Emma Thompson and Dakota Fanning Art World Movie Gets London Premiere

The film explores Millais and Gray's scandalous love affair.

Last Sunday, the film Effie Gray (2012), written by actress Emma Thompson, was finally launched in London, after a fierce legal battle that delayed its premiere by almost two years.

According to the Guardian, Thompson has won two separate lawsuits, prompted by accusations of plagiarism. In December 2012, New York district court Judge J. Paul Oetken ruled in favor of Thompson in a claim of plagiarism filed by the American writer Eve Pomerance, author of two unfilmed screenplays exploring the same historical events.

In March 2013, the American writer Gregory Murphy lost another lawsuit against Thompson. Murphy had accused the British actress of drawing inspiration from his play The Countess (1999), which had a brief run in London’s West End in 2005. New York Judge Thomas P. Griesa declared that the two works had “greatly differing internal structures”, and that were “quite dissimilar in their two approaches to fictionalising the same historical events”.

The film, co-starring Thompson herself, is a biopic of Euphemia (“Effie”) Gray—played by actress Dakota Fanning­—the young wife of the distinguished art critic John Ruskin. Gray caused a scandal in the thick of the prudish Victorian times by having an affair with the leader of the Pre-Raphaelite Brotherhood, John Everett Millais, who happened to be her husband’s protégé and most famous portraitist.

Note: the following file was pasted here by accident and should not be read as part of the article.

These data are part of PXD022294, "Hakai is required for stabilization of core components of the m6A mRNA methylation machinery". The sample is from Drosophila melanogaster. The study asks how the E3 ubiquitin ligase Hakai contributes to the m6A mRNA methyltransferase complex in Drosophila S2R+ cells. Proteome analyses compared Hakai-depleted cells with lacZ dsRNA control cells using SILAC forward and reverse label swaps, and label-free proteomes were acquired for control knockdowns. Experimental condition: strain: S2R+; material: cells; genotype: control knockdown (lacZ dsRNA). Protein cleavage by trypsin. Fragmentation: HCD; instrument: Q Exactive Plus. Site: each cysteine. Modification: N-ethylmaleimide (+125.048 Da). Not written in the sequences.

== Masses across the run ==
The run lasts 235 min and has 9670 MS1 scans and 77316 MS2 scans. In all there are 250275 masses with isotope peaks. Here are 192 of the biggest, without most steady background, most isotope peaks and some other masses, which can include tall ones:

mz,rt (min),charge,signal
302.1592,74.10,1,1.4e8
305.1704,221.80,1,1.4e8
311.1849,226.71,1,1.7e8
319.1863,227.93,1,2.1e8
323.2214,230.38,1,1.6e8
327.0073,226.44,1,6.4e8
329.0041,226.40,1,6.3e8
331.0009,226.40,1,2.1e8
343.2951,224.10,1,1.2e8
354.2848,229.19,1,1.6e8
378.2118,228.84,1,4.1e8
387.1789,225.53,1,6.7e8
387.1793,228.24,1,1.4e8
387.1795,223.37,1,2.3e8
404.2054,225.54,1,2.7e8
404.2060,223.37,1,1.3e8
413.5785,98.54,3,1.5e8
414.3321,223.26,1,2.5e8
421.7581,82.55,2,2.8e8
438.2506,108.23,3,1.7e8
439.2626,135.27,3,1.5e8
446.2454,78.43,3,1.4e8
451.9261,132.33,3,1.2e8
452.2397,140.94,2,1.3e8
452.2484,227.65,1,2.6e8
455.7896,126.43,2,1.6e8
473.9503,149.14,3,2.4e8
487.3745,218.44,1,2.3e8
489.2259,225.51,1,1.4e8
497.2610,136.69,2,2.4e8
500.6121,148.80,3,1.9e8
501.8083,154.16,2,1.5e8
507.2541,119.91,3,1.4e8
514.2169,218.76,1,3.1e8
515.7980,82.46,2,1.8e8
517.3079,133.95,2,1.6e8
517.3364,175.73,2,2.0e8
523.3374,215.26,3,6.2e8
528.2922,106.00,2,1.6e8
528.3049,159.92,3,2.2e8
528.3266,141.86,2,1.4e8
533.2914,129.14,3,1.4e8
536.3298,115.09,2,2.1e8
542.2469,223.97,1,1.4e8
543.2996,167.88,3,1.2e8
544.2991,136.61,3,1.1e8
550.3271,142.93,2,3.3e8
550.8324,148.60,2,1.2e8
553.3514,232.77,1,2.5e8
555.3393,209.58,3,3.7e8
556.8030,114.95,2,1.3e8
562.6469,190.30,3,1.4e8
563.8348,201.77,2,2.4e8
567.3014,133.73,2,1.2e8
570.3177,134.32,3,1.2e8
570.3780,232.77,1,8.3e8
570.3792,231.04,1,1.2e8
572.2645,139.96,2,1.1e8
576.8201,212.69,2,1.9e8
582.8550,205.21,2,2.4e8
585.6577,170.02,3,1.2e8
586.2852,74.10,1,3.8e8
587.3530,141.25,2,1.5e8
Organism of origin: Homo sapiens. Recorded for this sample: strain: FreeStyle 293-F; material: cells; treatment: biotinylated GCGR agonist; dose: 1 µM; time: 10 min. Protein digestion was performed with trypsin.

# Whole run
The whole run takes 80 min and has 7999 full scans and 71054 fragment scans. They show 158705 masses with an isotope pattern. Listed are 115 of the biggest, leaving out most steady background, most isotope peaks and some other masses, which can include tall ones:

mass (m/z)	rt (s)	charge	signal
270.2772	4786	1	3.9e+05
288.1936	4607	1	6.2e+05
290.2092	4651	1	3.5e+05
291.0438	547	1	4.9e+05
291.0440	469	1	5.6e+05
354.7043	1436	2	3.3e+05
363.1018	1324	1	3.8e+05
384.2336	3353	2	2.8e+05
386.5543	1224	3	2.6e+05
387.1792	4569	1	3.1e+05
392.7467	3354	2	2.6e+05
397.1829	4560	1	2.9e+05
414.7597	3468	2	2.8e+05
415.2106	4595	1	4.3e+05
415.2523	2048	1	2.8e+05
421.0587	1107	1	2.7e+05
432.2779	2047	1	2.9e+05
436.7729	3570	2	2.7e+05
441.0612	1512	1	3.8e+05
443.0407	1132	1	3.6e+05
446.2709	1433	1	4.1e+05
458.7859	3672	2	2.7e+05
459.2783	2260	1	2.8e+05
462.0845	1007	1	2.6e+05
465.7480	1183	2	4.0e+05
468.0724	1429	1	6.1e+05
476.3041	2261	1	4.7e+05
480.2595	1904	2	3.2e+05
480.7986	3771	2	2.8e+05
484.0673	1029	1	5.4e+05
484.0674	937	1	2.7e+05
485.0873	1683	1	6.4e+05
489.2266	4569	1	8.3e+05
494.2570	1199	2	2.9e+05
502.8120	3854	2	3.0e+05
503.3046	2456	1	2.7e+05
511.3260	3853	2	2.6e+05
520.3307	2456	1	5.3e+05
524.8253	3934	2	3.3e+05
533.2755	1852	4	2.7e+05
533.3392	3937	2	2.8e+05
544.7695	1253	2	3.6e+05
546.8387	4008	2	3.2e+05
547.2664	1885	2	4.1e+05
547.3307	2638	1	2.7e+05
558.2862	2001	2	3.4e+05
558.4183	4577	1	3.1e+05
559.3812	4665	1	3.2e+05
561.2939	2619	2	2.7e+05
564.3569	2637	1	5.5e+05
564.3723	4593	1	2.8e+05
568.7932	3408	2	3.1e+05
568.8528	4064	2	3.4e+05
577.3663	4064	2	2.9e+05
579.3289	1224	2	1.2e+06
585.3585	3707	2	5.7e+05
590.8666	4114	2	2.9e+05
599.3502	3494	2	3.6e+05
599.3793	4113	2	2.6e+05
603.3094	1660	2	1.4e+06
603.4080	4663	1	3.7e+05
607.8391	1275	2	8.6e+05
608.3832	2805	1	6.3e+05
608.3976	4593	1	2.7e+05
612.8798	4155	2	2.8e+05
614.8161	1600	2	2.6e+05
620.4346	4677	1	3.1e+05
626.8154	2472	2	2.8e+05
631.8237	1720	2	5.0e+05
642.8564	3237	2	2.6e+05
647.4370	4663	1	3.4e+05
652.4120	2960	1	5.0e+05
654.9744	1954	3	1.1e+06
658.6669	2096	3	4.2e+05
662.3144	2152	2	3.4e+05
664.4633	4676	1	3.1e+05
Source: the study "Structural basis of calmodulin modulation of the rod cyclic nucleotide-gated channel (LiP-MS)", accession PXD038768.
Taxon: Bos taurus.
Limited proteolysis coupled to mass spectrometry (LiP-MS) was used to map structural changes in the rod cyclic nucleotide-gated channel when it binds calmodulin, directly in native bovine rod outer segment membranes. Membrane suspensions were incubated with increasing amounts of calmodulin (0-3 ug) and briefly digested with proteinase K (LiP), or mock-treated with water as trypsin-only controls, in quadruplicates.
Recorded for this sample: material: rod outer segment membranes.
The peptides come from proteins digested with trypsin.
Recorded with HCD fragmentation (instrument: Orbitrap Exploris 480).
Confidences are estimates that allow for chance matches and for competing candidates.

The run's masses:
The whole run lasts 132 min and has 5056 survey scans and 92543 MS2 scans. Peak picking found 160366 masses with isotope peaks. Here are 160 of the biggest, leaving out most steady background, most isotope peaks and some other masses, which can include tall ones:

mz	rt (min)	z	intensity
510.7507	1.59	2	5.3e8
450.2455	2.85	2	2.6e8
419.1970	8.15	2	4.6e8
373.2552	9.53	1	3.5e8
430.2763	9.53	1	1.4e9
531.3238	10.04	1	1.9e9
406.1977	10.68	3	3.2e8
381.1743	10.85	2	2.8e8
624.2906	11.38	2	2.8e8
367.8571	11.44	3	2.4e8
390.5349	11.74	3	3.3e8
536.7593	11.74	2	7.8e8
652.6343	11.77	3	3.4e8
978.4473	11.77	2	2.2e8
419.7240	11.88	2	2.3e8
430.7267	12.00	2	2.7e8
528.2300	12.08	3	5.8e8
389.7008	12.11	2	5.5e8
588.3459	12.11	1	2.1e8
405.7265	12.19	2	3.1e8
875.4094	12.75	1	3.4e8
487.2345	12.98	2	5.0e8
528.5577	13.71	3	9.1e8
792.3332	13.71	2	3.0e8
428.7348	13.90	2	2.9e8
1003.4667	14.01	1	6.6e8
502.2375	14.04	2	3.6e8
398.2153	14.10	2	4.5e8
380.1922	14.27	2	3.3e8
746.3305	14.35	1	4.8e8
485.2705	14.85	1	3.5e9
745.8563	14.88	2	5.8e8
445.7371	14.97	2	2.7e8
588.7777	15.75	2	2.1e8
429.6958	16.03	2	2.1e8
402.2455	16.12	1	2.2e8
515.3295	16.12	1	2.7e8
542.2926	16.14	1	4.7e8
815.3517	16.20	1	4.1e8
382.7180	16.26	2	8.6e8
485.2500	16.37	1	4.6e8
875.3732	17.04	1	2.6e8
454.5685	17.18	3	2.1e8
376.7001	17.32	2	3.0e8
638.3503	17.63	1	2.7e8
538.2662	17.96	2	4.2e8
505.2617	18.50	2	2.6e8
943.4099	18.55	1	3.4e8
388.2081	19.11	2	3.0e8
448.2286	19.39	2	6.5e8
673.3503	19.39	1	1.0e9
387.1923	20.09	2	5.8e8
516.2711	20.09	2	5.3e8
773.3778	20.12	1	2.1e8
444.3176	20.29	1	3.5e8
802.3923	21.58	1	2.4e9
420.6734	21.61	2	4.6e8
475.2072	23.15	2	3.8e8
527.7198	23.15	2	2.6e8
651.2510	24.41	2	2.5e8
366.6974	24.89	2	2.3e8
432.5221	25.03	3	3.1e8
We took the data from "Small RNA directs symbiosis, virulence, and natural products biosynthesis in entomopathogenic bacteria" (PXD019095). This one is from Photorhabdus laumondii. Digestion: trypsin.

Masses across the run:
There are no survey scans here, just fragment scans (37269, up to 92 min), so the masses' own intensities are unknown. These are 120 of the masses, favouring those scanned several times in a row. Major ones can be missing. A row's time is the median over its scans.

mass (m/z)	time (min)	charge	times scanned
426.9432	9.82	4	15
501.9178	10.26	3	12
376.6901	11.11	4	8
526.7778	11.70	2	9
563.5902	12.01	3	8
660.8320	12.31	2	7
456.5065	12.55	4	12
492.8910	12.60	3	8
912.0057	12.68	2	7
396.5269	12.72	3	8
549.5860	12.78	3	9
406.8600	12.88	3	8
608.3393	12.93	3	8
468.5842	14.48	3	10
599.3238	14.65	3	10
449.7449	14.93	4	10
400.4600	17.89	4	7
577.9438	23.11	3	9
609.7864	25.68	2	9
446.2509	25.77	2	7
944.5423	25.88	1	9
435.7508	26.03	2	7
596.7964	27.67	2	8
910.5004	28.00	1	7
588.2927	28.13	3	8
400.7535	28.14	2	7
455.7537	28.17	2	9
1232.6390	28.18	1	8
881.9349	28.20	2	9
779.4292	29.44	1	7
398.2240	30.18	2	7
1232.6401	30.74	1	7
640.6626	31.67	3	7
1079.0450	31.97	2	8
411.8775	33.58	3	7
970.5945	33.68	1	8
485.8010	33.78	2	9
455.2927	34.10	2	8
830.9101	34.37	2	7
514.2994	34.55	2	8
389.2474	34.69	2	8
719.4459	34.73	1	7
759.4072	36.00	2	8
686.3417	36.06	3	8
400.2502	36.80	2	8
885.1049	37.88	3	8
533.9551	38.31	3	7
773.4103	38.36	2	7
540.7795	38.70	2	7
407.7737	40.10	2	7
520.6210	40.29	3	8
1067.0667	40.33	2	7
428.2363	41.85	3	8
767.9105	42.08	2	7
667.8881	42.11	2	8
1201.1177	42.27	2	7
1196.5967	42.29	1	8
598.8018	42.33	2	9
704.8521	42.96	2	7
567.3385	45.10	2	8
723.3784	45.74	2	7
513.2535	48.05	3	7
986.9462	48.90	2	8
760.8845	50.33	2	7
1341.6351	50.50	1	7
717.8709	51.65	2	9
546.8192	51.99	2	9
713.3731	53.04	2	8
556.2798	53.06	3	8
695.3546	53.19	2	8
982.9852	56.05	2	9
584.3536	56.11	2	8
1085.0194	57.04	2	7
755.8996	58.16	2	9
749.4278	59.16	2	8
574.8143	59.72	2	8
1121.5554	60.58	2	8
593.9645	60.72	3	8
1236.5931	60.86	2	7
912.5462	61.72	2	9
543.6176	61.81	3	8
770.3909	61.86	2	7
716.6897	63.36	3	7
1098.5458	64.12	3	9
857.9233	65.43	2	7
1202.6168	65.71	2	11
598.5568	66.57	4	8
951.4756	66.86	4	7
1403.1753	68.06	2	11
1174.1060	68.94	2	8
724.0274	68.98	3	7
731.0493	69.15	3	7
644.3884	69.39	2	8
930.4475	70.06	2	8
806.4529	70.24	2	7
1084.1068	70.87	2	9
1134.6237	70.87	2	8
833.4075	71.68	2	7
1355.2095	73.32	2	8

John Ruskin Sir John Everett Millais (1853-54) Photo via: Wikipedia

John Ruskin, Sir John Everett Millais (1853-54)
Photo via: Wikipedia

Gray had married Ruskin in 1848, when she was 20 and he 29. Their families had been friends for years, but that didn’t make up for their lack of shared interests and contrasting personalities. By then, Ruskin had ruffled the feathers of the art establishment with his staunch defense of the Pre-Raphaelites, whose exhibitions received scathing reviews at the time. Their paintings were typically considered nonsensical, shallow, and too erotic in their depiction of women.

Ruskin’s support of the group, particularly of Millais—who is played in the film by the actor Tom Sturridge—led to a friendship that went awry when Millais and Gray fell in love. When that happened, in 1853, Ruskin and his unhappy wife still hadn’t consummated their marriage. The critic later declared he had found something off-putting in Gray, despite her apparent beauty and constant modeling requests. This sustained rejection gave Gray the grounds she needed to file for a marriage annulment, which she won in 1854. By 1855 Gray and Millais were married and she bore him 8 children.

Watch the trailer for Effie Gray, which opens in UK theaters on October 10, 2014:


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